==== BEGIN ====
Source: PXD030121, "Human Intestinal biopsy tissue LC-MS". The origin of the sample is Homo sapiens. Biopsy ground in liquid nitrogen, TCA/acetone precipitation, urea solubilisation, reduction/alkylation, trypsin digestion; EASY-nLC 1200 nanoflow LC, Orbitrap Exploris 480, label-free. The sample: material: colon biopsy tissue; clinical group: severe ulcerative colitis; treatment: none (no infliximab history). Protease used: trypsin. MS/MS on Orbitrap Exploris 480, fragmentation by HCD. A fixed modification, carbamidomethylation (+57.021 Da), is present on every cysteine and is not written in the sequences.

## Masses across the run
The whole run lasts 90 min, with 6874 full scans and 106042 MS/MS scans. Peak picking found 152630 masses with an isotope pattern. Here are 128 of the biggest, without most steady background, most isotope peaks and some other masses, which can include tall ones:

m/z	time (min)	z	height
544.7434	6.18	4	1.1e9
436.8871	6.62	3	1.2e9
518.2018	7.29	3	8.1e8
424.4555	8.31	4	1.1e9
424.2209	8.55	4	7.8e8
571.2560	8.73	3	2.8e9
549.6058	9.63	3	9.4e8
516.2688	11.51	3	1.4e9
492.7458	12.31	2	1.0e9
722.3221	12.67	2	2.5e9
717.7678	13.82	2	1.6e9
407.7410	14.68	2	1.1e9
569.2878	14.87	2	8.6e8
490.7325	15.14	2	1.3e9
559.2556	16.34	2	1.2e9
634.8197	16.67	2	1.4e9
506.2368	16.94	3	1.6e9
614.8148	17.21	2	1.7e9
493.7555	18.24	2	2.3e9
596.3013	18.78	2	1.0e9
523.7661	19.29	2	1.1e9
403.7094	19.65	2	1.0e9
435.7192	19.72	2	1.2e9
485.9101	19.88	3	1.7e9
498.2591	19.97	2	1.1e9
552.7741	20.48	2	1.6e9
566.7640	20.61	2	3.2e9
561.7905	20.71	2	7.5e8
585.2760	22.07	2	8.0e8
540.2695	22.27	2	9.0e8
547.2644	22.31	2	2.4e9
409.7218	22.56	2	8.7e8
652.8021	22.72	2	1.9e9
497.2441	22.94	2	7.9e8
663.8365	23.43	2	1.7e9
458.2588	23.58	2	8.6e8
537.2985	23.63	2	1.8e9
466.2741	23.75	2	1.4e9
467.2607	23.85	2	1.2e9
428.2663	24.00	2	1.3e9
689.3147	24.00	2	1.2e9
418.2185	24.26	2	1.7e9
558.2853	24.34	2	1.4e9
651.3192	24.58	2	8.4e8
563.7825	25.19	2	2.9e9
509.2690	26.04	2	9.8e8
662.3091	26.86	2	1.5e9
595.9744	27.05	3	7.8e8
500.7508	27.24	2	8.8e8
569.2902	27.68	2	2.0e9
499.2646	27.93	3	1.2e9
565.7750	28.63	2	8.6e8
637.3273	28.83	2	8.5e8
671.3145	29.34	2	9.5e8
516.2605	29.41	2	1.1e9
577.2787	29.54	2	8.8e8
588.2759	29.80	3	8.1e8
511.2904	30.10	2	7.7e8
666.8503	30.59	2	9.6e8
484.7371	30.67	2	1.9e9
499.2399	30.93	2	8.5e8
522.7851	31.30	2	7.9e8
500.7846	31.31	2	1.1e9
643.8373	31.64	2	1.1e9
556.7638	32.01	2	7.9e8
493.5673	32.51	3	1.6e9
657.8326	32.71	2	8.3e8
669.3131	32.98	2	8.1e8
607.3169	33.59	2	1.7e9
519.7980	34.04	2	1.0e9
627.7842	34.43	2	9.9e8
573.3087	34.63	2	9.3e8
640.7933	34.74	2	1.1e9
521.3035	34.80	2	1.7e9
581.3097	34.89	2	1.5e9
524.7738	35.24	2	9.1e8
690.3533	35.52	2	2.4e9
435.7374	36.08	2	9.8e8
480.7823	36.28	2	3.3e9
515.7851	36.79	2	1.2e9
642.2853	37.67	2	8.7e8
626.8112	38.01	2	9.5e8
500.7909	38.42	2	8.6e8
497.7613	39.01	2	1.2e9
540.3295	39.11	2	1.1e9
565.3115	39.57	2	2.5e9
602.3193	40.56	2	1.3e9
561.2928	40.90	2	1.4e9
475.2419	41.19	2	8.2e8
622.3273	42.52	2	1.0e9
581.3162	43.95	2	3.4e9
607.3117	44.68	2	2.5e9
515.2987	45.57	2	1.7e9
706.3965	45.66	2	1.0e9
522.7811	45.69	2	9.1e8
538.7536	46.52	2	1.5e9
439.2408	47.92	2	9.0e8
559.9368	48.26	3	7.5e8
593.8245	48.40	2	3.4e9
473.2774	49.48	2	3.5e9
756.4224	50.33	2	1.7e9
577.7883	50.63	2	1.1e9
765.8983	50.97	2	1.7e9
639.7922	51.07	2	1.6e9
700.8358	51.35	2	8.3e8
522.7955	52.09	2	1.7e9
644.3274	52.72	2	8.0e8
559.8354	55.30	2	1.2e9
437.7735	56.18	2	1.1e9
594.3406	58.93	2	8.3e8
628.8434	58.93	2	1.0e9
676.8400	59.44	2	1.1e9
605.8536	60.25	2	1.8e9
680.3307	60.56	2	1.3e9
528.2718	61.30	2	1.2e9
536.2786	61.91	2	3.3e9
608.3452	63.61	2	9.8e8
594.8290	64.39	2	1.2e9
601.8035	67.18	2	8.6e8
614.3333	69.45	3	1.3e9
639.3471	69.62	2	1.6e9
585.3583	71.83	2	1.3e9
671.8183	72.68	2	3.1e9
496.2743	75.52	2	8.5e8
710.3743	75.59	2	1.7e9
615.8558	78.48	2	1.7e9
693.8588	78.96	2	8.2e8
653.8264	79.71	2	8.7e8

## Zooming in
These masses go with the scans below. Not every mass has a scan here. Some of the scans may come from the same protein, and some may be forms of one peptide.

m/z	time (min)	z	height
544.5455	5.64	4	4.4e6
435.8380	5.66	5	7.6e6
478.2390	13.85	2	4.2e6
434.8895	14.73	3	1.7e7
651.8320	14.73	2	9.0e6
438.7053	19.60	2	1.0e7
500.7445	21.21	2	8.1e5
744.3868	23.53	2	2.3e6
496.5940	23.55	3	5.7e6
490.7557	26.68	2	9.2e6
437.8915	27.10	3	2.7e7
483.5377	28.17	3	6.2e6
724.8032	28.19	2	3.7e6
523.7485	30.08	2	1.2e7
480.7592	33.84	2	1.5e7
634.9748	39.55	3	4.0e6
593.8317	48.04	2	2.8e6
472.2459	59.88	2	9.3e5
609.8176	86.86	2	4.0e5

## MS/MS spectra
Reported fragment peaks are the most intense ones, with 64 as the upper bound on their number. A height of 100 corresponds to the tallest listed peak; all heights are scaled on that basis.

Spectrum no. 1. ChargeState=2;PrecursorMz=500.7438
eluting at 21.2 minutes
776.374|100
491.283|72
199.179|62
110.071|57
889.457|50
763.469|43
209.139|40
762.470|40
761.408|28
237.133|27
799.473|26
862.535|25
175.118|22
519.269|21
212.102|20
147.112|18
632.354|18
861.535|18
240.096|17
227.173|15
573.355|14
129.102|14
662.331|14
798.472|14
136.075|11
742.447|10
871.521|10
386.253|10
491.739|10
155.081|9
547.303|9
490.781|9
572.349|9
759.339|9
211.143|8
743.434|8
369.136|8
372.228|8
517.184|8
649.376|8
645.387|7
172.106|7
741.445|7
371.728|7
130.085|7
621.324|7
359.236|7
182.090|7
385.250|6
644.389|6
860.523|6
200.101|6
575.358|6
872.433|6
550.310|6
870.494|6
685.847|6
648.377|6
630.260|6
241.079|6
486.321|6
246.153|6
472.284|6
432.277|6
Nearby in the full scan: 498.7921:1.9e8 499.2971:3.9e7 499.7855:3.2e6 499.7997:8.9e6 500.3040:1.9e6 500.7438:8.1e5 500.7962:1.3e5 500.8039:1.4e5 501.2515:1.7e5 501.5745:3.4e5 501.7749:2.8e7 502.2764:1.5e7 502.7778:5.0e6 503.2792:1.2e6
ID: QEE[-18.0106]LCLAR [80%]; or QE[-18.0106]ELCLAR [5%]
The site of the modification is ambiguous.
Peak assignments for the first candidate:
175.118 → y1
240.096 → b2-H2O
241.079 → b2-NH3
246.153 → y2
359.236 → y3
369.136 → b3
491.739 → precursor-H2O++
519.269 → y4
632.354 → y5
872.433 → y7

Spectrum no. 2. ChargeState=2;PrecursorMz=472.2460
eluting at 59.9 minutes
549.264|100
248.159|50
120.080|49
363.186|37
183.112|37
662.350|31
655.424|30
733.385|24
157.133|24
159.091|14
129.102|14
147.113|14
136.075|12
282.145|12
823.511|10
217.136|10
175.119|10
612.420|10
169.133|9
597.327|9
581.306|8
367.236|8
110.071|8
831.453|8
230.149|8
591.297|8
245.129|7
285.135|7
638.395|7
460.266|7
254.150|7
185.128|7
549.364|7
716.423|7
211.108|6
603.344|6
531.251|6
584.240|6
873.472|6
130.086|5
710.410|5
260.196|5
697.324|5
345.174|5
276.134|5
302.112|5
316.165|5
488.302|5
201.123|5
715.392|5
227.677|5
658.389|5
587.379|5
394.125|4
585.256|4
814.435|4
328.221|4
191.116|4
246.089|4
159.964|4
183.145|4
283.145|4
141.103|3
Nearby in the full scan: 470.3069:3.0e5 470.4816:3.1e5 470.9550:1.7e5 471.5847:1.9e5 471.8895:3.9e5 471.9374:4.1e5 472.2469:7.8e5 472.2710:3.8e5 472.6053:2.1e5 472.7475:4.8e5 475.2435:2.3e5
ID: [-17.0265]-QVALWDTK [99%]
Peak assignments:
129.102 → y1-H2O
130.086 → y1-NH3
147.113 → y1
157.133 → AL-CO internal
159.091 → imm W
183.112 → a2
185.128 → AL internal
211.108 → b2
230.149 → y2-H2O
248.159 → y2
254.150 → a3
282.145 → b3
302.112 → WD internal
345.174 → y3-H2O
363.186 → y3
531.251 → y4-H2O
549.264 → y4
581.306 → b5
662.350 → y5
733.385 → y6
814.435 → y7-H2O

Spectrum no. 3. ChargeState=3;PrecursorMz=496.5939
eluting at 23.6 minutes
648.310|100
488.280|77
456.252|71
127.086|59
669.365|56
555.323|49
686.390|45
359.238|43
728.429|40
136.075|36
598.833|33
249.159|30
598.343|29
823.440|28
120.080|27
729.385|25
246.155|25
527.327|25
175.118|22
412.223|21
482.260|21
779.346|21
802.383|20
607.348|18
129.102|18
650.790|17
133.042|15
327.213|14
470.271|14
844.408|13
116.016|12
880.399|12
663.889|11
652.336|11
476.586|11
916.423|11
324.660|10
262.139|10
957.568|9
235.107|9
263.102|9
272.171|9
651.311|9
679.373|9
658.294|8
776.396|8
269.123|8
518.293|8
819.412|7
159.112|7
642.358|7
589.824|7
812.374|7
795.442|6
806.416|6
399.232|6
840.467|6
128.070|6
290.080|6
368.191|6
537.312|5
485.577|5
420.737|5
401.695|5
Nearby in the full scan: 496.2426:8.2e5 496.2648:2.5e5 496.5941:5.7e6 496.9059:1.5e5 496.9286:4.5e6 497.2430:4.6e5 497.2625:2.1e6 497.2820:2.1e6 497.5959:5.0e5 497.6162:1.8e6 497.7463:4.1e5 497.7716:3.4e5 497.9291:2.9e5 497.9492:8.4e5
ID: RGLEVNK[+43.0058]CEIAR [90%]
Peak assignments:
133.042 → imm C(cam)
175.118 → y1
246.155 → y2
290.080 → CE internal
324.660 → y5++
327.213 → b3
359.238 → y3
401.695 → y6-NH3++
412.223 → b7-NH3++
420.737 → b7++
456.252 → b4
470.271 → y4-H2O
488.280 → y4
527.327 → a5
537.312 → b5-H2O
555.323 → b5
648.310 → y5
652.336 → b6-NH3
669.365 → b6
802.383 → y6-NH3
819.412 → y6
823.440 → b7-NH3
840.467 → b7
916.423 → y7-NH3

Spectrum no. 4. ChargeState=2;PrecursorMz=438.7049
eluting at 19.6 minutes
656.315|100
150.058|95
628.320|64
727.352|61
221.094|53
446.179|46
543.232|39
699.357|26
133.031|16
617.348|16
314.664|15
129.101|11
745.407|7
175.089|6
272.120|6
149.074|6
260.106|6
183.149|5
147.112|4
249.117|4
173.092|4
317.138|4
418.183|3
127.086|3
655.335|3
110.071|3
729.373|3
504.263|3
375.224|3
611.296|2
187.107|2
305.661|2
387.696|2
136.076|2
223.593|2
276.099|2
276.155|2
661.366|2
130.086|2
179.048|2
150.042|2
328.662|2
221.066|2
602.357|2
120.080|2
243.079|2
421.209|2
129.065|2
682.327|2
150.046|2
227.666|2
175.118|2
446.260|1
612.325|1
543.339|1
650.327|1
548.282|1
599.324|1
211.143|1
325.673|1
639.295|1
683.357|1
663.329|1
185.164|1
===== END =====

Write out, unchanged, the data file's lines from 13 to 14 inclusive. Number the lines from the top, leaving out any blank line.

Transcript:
492.7458	12.31	2	1.0e9
722.3221	12.67	2	2.5e9